The Recession Is Over — Now What?
The news pundits are heralding the end of the six and a half–year long economic downturn lovingly dubbed “The Great Recession.” The United States (as well as much of the world due to America’s behemoth presence in the world economic system) has been experiencing the effects of the Great Recession, which are many and significant, but many politicians and journalists are reporting its final and climactic end. This surprising and seemingly unfounded pronouncement has left many outside the economic sphere scratching their heads. How do they know it’s over? And, perhaps more importantly, what does the end of the recession really mean?
As a business owner and not an economist, financial journalist or invested politician, you probably still have several yet-unanswered questions about the recession and its continued consequences in regards to your business. If you feel like you’re still reeling after the start of the Great Recession and you aren’t sure what to do now that it’s over, here’s some basic information to inform your future business practices.
The Real-World Effects of the Recession
The recession began in late 2007, and the causes of the recession are largely still debated today. Most everyone agrees that the banks scrambling over a burst housing bubble devalued important securities held by those banks, meaning individuals’ saved money was lost by banks hoping to make money on loans and mortgages. This had several measurable effects on the U.S. economy.
First, the national gross domestic product (GDP) dropped pretty drastically in 2008. The GDP is made up of four components:
- Personal consumption expenditures
- Private domestic investment — the large investment of companies or individuals in things like factories or houses
- Net exports
- Government spending
This means that when the GDP falls, these actions are decreasing. When individuals and companies stop spending and investing, the capitalist system folds and bad things happen.
Next, unemployment rates almost doubled in about a year. Employers, afraid of the reports of decreased spending and lowered economies, were hesitant to invest in increasing their business and instead attempted to hold steady or even decrease their expenditures, leaving perfectly good employees out in the dust. Directly related to this, medium household income dropped dramatically, and more and more people began relying on government aid to survive.
There were other effects of the recession, like decreased housing prices and a significant rise in national debt, but these are less important to companies hoping to learn more about what is currently happening with the recession
Recent Recession Developments
Don’t for a second believe that we’re going to see drastic improvements in the economy simply because the media is proclaiming the recession’s end. The data that the media (or more specifically the economists behind the media) use to make announcements such as this one is data-drawn from the past quarter. Thus, in the past quarter, the contraction of the GDP reversed, meaning the economy is no longer shrinking.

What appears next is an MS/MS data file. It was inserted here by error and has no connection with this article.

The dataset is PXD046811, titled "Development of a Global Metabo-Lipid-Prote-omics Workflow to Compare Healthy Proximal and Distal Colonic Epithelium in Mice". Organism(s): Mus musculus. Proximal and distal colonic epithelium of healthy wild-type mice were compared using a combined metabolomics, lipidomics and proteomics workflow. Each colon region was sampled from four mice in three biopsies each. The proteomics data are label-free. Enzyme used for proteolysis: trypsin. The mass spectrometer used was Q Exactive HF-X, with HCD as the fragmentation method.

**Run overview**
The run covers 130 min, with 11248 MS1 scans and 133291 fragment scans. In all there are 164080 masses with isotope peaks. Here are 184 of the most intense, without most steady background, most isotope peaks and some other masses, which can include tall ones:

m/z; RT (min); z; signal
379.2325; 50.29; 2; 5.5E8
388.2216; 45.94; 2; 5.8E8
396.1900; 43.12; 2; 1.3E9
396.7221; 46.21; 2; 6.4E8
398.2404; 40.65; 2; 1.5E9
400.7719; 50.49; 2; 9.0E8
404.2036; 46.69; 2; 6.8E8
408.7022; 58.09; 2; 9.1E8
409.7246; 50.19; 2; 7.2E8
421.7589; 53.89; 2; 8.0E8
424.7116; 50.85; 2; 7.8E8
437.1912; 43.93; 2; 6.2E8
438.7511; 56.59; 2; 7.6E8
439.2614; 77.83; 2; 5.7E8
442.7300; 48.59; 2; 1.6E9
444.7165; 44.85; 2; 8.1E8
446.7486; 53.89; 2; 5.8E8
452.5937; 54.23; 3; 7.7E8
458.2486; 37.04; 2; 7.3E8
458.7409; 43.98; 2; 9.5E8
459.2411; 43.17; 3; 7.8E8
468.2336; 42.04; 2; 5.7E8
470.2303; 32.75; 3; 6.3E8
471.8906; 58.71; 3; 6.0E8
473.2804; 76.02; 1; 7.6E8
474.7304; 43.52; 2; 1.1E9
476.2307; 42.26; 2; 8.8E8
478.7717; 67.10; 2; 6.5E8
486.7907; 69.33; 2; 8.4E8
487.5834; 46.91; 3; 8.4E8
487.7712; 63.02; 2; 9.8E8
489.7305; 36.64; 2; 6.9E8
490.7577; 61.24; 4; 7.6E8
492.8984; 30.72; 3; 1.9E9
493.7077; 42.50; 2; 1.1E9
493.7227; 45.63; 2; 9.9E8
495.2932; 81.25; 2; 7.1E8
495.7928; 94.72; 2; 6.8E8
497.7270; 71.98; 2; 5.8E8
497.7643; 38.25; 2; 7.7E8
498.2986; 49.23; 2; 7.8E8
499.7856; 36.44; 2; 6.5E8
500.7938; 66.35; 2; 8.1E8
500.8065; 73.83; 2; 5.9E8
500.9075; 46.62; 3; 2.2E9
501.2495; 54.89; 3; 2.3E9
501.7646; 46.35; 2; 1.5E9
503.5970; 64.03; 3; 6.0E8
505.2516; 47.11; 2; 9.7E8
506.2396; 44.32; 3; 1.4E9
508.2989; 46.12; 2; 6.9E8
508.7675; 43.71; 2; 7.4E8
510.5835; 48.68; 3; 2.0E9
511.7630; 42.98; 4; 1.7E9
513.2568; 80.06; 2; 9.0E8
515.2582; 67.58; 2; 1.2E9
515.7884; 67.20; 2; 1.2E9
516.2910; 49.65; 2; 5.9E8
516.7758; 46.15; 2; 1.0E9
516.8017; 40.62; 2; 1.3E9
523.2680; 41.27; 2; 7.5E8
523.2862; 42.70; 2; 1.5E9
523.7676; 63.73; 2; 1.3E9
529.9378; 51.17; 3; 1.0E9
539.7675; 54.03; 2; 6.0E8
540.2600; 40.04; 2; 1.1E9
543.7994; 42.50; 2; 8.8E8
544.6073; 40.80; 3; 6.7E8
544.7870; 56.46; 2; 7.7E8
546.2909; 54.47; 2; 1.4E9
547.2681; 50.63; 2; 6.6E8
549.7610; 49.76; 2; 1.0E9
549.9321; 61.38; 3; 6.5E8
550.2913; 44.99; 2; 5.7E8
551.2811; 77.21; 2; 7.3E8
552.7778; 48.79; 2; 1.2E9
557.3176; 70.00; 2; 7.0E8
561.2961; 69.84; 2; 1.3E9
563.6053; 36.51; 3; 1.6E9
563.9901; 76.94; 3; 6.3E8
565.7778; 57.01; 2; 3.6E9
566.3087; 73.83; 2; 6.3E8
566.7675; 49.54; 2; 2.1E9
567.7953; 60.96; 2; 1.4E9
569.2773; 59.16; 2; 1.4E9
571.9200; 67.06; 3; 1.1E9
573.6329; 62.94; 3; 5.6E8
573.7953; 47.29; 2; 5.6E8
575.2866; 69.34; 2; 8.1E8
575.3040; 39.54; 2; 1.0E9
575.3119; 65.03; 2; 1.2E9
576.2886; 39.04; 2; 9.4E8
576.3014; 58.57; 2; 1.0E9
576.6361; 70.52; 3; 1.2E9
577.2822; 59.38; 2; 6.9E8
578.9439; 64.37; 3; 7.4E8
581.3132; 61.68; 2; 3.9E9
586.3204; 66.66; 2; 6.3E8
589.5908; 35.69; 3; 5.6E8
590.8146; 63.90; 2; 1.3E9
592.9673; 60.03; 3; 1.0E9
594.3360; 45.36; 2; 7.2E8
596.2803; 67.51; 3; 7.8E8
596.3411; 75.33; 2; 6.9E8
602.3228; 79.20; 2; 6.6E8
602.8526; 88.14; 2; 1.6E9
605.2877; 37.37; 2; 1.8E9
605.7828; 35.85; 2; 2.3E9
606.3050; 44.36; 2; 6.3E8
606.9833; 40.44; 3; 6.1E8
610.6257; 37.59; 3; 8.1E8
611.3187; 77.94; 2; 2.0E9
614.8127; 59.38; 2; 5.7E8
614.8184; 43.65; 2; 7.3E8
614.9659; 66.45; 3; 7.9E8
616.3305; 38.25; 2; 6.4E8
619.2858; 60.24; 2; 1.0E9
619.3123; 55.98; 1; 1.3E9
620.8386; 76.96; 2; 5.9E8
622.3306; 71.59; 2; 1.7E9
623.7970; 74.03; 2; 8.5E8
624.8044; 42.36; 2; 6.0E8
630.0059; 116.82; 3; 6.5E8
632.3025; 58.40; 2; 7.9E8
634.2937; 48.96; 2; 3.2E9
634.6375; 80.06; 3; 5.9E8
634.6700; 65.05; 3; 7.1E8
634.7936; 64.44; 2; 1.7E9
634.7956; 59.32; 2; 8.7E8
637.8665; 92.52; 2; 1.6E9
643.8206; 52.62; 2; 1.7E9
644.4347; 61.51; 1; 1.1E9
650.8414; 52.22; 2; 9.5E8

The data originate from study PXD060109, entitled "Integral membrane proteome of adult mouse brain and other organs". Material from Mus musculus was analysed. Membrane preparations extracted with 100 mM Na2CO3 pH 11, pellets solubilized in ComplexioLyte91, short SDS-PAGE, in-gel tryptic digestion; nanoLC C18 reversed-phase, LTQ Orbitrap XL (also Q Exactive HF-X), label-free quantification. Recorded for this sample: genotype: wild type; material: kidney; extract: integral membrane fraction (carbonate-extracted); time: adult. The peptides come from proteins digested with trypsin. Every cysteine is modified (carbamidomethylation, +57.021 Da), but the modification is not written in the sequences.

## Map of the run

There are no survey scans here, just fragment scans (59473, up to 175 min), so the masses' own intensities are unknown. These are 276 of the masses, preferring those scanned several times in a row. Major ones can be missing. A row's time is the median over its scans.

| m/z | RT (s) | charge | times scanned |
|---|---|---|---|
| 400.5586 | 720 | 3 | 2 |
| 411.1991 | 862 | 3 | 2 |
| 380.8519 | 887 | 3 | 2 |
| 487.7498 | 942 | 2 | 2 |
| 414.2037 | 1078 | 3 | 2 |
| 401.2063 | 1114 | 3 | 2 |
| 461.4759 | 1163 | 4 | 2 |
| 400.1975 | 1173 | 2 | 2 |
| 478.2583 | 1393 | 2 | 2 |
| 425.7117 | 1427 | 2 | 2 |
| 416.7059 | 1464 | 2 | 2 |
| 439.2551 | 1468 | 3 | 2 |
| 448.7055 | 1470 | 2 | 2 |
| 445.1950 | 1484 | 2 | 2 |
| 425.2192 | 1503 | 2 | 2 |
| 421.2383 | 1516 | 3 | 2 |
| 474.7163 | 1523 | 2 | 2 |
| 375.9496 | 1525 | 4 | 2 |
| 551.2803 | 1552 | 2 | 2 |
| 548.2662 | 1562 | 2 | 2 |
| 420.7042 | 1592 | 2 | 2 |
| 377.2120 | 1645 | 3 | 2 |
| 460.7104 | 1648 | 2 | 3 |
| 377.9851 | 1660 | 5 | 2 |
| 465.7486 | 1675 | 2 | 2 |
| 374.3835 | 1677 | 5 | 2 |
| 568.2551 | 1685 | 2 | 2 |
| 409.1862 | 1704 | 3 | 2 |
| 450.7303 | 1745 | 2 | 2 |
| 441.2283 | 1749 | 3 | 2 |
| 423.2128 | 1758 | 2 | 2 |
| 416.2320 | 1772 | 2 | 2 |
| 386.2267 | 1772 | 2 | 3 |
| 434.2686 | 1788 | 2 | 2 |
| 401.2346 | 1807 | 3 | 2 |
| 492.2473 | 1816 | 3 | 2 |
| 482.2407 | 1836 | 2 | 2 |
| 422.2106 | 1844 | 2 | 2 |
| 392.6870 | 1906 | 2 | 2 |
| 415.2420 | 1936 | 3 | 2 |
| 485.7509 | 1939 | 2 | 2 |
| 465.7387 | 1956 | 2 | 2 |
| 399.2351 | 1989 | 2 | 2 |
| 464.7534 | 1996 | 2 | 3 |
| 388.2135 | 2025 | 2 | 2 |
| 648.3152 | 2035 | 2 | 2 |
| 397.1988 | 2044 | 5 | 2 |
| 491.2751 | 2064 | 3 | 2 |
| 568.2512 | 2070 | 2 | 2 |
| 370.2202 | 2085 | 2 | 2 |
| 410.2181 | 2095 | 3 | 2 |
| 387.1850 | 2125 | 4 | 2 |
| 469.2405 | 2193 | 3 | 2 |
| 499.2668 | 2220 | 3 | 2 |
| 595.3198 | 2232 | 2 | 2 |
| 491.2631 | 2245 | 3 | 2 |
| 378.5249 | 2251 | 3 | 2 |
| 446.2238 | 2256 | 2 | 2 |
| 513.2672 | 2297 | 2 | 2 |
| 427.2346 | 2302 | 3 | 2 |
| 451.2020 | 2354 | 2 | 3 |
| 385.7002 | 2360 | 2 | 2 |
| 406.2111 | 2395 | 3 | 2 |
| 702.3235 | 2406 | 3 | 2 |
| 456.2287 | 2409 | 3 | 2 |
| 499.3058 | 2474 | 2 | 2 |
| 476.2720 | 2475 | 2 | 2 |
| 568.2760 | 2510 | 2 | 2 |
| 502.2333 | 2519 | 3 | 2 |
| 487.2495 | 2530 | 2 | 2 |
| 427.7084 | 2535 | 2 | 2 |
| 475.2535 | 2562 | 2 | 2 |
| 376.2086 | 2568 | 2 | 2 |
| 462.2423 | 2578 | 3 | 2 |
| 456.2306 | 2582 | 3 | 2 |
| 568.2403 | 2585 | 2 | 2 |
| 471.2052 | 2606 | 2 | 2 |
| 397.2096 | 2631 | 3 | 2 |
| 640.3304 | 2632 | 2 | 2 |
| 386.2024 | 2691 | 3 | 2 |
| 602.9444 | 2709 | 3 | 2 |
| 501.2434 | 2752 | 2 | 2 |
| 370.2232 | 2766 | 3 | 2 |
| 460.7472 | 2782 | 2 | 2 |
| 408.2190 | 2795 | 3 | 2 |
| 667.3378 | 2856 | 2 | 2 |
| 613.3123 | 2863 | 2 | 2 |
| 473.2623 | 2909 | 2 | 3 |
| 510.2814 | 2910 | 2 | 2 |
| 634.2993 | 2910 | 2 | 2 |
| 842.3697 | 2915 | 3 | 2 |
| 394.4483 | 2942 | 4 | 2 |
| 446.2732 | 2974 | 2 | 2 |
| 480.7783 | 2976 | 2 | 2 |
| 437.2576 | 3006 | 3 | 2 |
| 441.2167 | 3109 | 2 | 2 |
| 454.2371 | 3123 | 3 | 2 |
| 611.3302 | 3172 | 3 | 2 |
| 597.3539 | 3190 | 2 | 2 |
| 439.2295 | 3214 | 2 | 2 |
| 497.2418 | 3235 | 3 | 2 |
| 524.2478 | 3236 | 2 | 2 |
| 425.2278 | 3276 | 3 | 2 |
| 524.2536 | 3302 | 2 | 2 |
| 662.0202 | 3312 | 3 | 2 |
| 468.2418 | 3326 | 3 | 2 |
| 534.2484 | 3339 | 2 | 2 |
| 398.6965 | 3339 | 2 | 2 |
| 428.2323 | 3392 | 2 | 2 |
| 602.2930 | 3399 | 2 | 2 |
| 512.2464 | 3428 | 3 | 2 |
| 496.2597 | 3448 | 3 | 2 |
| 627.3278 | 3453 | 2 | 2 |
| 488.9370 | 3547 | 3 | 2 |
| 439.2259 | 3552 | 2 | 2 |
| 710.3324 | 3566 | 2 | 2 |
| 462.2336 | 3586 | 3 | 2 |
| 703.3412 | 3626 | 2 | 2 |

Most economists see this turn of events in a positive light; increased spending and investing, they predict, will continue, meaning a reversal of the effects caused by the recession. People, with distance from the burst housing bubble and more faith in their banking systems, will begin to spend and invest more, allowing companies to increase their spending and hire employees to expand their business.
The End of the Recession and You
Your business is strengthening even as you read this; your clients or customers are upping their budgets and are preparing to overwhelm your company with revenue. This is all well and good, but here’s what you should actually be doing with your newfound income.
Hire more employees. Even if you have remained productive during the recession, your limited workforce has likely been grinding through more than their suggested 40 hours per week to get all their work done. Plus, with the increased demand of your clients, you’ll need more employees to sort through all your new orders. If your interview skills are rusty, a PEO can help you with any stage of the hiring process.
Increase employee benefit packages. You are no longer trying to scrimp and save every penny, so you should give a little more back to your hardworking employees. Your employees have stuck by you through your contracted spending period, and rewarding them for their patience and work will only increase their loyalty and morale, making them more productive. Additionally, better benefits are rapidly becoming the most desirable aspects of positions to job candidates, so you’ll recruit more top talent. Benefits packages may sound complicated to change or organize, but your trusty PEO knows the ins and outs of every plan to help you along the way, so you know you’ll be getting the best you can for your dollar.
Start looking overseas. If the recession taught us anything, it’s how global the economy has become. International businesses are becoming more and more prominent, and if you want to keep up, you might start look into overseas opportunities. If you’re expanding your workforce anyway, international business might just be the next big step for your company.